Lucknow-based NBRI unveils 108-petal lotus variety—Namoh 108

Namoh 108 lotus variety, flowering from March to December, is rich in nutrients and it is the first lotus variety whose genome is completely sequenced for its characteristics

108 petal lotus

Lucknow: The city based institute, National Botanical Research Institute (CSIR-NBRI) on Saturday unveiled the new variety “Lotus” flower, which blooms with 108 petals. The lotus named ‘NBRI Namoh 108’ is developed by the CSIR-NBRI, a premier plant-based multidisciplinary and state-of-the-art national research and development centre.

Dedicating to the nation the Namoh108 lotus variety and its products at NBRI, Lucknow, minister of state for science and technology Jitendra Singh said, “Considering the religious importance of the ‘lotus flower’ and ‘the digit 108’, this combination gives an important identity to this variety.”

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The Namoh 108 lotus variety flowers from March to December and is rich in nutrients. This is the first lotus variety whose genome is completely sequenced for its characteristics.

An apparel made from lotus fibre and perfume ‘Frotus’, extracted from lotus flowers and developed by the NBRI under the lotus research programme in collaboration with FFDC, Kannauj were also released.

The minister also launched the Lotus mission and said that the is being undertaken in mission mode like the other priority schemes, including National Honey and Bee Mission (NHBM), National Bamboo Mission (NBM), National Food Security Mission (NFSM), National Mission on Natural Farming (NMNF), National Mission for Sustainable Agriculture (NMSA), Gokul Mission, Blue Revolution, Mission Shakti – an integrated women empowerment programme and the National Mission on Interdisciplinary Cyber-Physical Systems (NM-ICPS) etc.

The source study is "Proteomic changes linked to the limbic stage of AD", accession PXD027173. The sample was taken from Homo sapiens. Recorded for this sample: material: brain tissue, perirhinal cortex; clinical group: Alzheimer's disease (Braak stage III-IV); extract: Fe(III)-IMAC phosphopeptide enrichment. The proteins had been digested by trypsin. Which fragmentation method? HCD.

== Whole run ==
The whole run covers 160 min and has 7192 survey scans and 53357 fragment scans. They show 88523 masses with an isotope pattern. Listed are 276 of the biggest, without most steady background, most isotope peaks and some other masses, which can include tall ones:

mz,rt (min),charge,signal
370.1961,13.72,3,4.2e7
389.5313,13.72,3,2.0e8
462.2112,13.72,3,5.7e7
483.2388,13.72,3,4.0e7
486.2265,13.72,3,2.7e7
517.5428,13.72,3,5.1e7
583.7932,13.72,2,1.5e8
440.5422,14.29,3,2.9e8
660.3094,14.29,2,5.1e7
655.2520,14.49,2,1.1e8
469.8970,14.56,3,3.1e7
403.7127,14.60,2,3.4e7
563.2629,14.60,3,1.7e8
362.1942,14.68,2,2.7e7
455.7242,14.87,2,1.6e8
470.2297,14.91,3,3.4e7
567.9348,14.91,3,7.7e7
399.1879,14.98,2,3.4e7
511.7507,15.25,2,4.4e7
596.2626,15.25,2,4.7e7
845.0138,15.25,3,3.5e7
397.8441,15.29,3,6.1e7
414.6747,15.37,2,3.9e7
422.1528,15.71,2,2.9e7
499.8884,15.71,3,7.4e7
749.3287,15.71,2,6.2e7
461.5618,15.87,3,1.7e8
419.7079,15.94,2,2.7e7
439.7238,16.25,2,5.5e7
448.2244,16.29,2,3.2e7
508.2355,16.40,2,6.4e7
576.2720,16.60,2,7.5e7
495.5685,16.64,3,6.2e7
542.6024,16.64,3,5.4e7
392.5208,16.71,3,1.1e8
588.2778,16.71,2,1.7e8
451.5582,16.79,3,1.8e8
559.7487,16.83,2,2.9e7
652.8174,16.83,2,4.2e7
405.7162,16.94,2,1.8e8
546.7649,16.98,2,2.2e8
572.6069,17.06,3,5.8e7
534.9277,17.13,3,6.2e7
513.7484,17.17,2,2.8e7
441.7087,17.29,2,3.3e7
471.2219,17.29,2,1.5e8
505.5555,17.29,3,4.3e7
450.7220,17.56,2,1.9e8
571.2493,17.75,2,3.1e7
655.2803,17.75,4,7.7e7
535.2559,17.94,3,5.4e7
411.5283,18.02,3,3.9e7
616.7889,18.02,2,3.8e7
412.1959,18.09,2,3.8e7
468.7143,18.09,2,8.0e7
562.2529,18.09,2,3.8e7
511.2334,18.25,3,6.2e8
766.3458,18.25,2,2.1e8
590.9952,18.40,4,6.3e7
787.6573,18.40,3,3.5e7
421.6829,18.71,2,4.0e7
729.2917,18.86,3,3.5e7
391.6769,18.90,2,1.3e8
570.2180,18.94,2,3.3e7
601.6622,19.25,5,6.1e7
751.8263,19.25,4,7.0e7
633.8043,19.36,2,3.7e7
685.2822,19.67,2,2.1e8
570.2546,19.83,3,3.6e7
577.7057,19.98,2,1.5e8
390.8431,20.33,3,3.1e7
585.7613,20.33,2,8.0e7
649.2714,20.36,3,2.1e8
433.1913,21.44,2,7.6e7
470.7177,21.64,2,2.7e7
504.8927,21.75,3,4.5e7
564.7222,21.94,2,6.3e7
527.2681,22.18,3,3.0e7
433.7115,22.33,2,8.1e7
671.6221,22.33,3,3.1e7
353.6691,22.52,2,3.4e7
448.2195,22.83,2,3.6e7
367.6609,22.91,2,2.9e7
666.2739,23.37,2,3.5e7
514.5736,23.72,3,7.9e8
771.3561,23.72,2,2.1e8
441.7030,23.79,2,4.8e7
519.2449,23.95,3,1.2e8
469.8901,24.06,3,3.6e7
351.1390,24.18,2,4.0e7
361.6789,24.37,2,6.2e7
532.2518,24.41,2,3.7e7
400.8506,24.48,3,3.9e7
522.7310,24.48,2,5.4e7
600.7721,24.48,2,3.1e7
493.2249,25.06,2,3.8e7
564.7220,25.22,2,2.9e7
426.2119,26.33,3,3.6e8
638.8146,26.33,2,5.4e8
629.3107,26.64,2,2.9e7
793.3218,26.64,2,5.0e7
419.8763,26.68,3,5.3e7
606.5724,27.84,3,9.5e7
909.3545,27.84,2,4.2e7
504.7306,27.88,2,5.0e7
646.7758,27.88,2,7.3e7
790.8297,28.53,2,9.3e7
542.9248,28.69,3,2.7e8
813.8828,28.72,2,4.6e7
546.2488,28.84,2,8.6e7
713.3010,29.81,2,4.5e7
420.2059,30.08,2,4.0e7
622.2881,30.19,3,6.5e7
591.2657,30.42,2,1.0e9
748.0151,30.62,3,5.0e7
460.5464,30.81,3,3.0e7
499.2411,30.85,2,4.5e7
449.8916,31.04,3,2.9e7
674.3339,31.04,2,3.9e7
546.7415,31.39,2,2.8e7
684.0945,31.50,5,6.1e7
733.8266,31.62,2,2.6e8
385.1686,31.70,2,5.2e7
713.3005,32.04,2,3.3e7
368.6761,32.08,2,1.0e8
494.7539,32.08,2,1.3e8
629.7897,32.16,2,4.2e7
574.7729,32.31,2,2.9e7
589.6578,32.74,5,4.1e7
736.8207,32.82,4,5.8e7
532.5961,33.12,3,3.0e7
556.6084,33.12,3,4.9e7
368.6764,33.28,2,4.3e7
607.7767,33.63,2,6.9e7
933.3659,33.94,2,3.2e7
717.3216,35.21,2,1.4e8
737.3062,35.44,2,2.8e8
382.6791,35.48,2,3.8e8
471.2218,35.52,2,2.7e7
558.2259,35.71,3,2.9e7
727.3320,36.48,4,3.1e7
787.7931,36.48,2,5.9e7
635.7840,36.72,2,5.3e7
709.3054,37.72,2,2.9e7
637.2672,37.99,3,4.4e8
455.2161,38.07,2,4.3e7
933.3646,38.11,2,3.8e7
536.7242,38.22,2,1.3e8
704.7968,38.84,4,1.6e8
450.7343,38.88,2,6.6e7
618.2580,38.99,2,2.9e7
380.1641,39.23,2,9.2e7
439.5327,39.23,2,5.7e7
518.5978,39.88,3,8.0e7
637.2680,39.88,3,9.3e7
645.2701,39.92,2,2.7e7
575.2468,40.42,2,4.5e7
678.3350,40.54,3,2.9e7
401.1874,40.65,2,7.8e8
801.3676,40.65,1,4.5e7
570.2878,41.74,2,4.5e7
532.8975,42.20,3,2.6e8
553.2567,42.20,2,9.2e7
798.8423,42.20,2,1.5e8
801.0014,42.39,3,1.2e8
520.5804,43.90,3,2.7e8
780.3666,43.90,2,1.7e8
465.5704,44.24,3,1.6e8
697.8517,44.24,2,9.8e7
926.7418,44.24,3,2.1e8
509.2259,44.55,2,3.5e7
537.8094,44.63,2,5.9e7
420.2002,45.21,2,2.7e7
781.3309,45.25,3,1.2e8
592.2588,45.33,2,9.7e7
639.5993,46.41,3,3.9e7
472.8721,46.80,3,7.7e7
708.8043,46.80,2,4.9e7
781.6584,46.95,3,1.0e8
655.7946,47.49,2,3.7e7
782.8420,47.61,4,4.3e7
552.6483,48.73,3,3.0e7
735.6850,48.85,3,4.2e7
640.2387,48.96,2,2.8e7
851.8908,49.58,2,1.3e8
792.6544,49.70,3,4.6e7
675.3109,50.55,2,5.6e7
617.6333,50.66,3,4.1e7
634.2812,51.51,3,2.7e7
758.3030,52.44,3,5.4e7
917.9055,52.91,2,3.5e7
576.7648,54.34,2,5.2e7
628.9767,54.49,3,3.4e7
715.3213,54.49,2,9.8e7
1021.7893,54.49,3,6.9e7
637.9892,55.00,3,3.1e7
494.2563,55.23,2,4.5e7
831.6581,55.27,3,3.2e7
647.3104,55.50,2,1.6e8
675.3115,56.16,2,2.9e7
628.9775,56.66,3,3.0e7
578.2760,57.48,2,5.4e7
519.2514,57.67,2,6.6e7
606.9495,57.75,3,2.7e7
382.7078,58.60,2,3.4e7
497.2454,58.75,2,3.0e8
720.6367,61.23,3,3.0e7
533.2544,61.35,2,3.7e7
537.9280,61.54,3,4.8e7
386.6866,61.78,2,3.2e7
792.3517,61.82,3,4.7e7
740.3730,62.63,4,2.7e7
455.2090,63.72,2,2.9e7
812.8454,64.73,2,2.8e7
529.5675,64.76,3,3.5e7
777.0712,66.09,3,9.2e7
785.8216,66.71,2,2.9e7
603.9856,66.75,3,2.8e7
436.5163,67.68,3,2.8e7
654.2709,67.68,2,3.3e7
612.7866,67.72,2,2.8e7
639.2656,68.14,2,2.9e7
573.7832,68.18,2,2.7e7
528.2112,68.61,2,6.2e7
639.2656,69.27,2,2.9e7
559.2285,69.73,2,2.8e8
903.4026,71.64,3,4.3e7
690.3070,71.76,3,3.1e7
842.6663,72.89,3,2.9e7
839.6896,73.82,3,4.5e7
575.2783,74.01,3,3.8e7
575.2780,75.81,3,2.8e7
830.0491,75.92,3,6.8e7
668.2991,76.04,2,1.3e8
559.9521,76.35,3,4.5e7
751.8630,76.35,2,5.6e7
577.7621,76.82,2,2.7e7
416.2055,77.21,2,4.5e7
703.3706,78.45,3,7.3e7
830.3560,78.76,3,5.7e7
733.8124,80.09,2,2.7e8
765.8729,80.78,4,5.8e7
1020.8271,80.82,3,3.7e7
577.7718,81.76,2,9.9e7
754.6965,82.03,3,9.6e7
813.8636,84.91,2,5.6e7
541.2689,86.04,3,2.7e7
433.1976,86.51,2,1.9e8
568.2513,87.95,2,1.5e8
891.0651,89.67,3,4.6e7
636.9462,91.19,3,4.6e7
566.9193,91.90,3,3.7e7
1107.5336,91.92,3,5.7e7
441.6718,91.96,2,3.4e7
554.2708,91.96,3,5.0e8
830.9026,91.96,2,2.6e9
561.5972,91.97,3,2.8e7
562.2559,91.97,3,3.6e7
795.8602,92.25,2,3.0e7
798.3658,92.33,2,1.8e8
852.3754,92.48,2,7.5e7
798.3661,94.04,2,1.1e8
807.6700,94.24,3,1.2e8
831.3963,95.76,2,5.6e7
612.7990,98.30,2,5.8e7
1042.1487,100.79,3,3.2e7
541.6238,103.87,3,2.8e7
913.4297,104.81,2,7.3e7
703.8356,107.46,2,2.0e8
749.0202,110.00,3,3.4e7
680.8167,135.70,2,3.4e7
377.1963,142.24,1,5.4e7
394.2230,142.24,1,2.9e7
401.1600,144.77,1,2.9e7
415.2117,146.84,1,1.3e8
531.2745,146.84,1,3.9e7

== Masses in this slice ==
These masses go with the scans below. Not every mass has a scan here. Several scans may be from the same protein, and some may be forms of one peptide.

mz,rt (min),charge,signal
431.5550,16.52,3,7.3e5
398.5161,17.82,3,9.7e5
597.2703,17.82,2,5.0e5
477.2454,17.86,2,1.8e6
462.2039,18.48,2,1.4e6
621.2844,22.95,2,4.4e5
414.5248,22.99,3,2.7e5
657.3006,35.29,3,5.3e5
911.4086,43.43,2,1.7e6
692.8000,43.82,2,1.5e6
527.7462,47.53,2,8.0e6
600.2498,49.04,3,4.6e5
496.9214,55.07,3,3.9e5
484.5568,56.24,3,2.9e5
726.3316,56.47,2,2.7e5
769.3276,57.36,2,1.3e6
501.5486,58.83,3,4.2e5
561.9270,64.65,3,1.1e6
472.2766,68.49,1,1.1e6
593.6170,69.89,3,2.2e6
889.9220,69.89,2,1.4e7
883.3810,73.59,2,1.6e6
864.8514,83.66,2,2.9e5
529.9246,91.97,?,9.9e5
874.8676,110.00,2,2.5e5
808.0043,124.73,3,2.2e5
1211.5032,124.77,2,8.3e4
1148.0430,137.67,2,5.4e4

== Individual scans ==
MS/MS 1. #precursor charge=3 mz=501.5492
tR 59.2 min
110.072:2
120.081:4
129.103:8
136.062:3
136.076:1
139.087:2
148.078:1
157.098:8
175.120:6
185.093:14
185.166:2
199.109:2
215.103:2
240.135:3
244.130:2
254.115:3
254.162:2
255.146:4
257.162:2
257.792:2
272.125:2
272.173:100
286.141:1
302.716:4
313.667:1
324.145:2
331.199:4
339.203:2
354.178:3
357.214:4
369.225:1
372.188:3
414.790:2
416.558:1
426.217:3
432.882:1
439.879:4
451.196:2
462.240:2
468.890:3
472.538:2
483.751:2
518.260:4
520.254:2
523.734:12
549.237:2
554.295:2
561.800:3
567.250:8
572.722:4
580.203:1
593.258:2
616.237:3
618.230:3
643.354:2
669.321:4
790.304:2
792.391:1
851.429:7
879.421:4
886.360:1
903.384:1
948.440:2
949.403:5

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“The Government has now initiated the Lotus Mission after the stupendous success of aroma mission,” he said.

Various types of herbal colours for different applications, extracted by NBRI from flower offerings made at temples were also released. These herbal colours can also be used for dying silk and cotton cloths. Along with it, a new variety of Aloe vera named ‘NBRI-Nihar’, a clonal selection having approximately 2.5 times high gel yield in comparison to Aloe vera was also dedicated to the nation.

As per the field observations, ‘NBRI-Nihar’ is found least affected against bacterial and fungal diseases. Two herbal products namely ‘Herbal Cold Drops’ for curing common cough and cold & Herbal Anti Dandruff Hair Oil, made by Marc Laboratories, were also launched by the minister.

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A database of 500 raw drug repositories of the institute developed as per Indian pharmacopoeia standards and a book on roses in CSIR-NBRI garden, comprising the details of elite varieties conserved at the botanic garden were also launched.

On the occasion, CSIR-NBRI & M/s Nucleome Informatics, Hyderabad, signed a memorandum of understanding (MoU) for collaborative research on cotton. The CSIR-NBRI digital herbarium, a national repository of flora specimens of India, was also launched to easily disseminate information among the public and a book on ‘plant resources of Uttar Pradesh and a check list’ and ‘e-flora of Uttar Pradesh’ were also released. The e-flora and book provide a list and information of more than 5,000 plants of Uttar Pradesh.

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The CSIR-NBRI also unveiled Goutout, a supplement for gout/gouty arthritis, and a nutri-bar for army personnel deployed in high-altitudes. Director of NBRI, Ajit Kumar Shasany was also present at the event.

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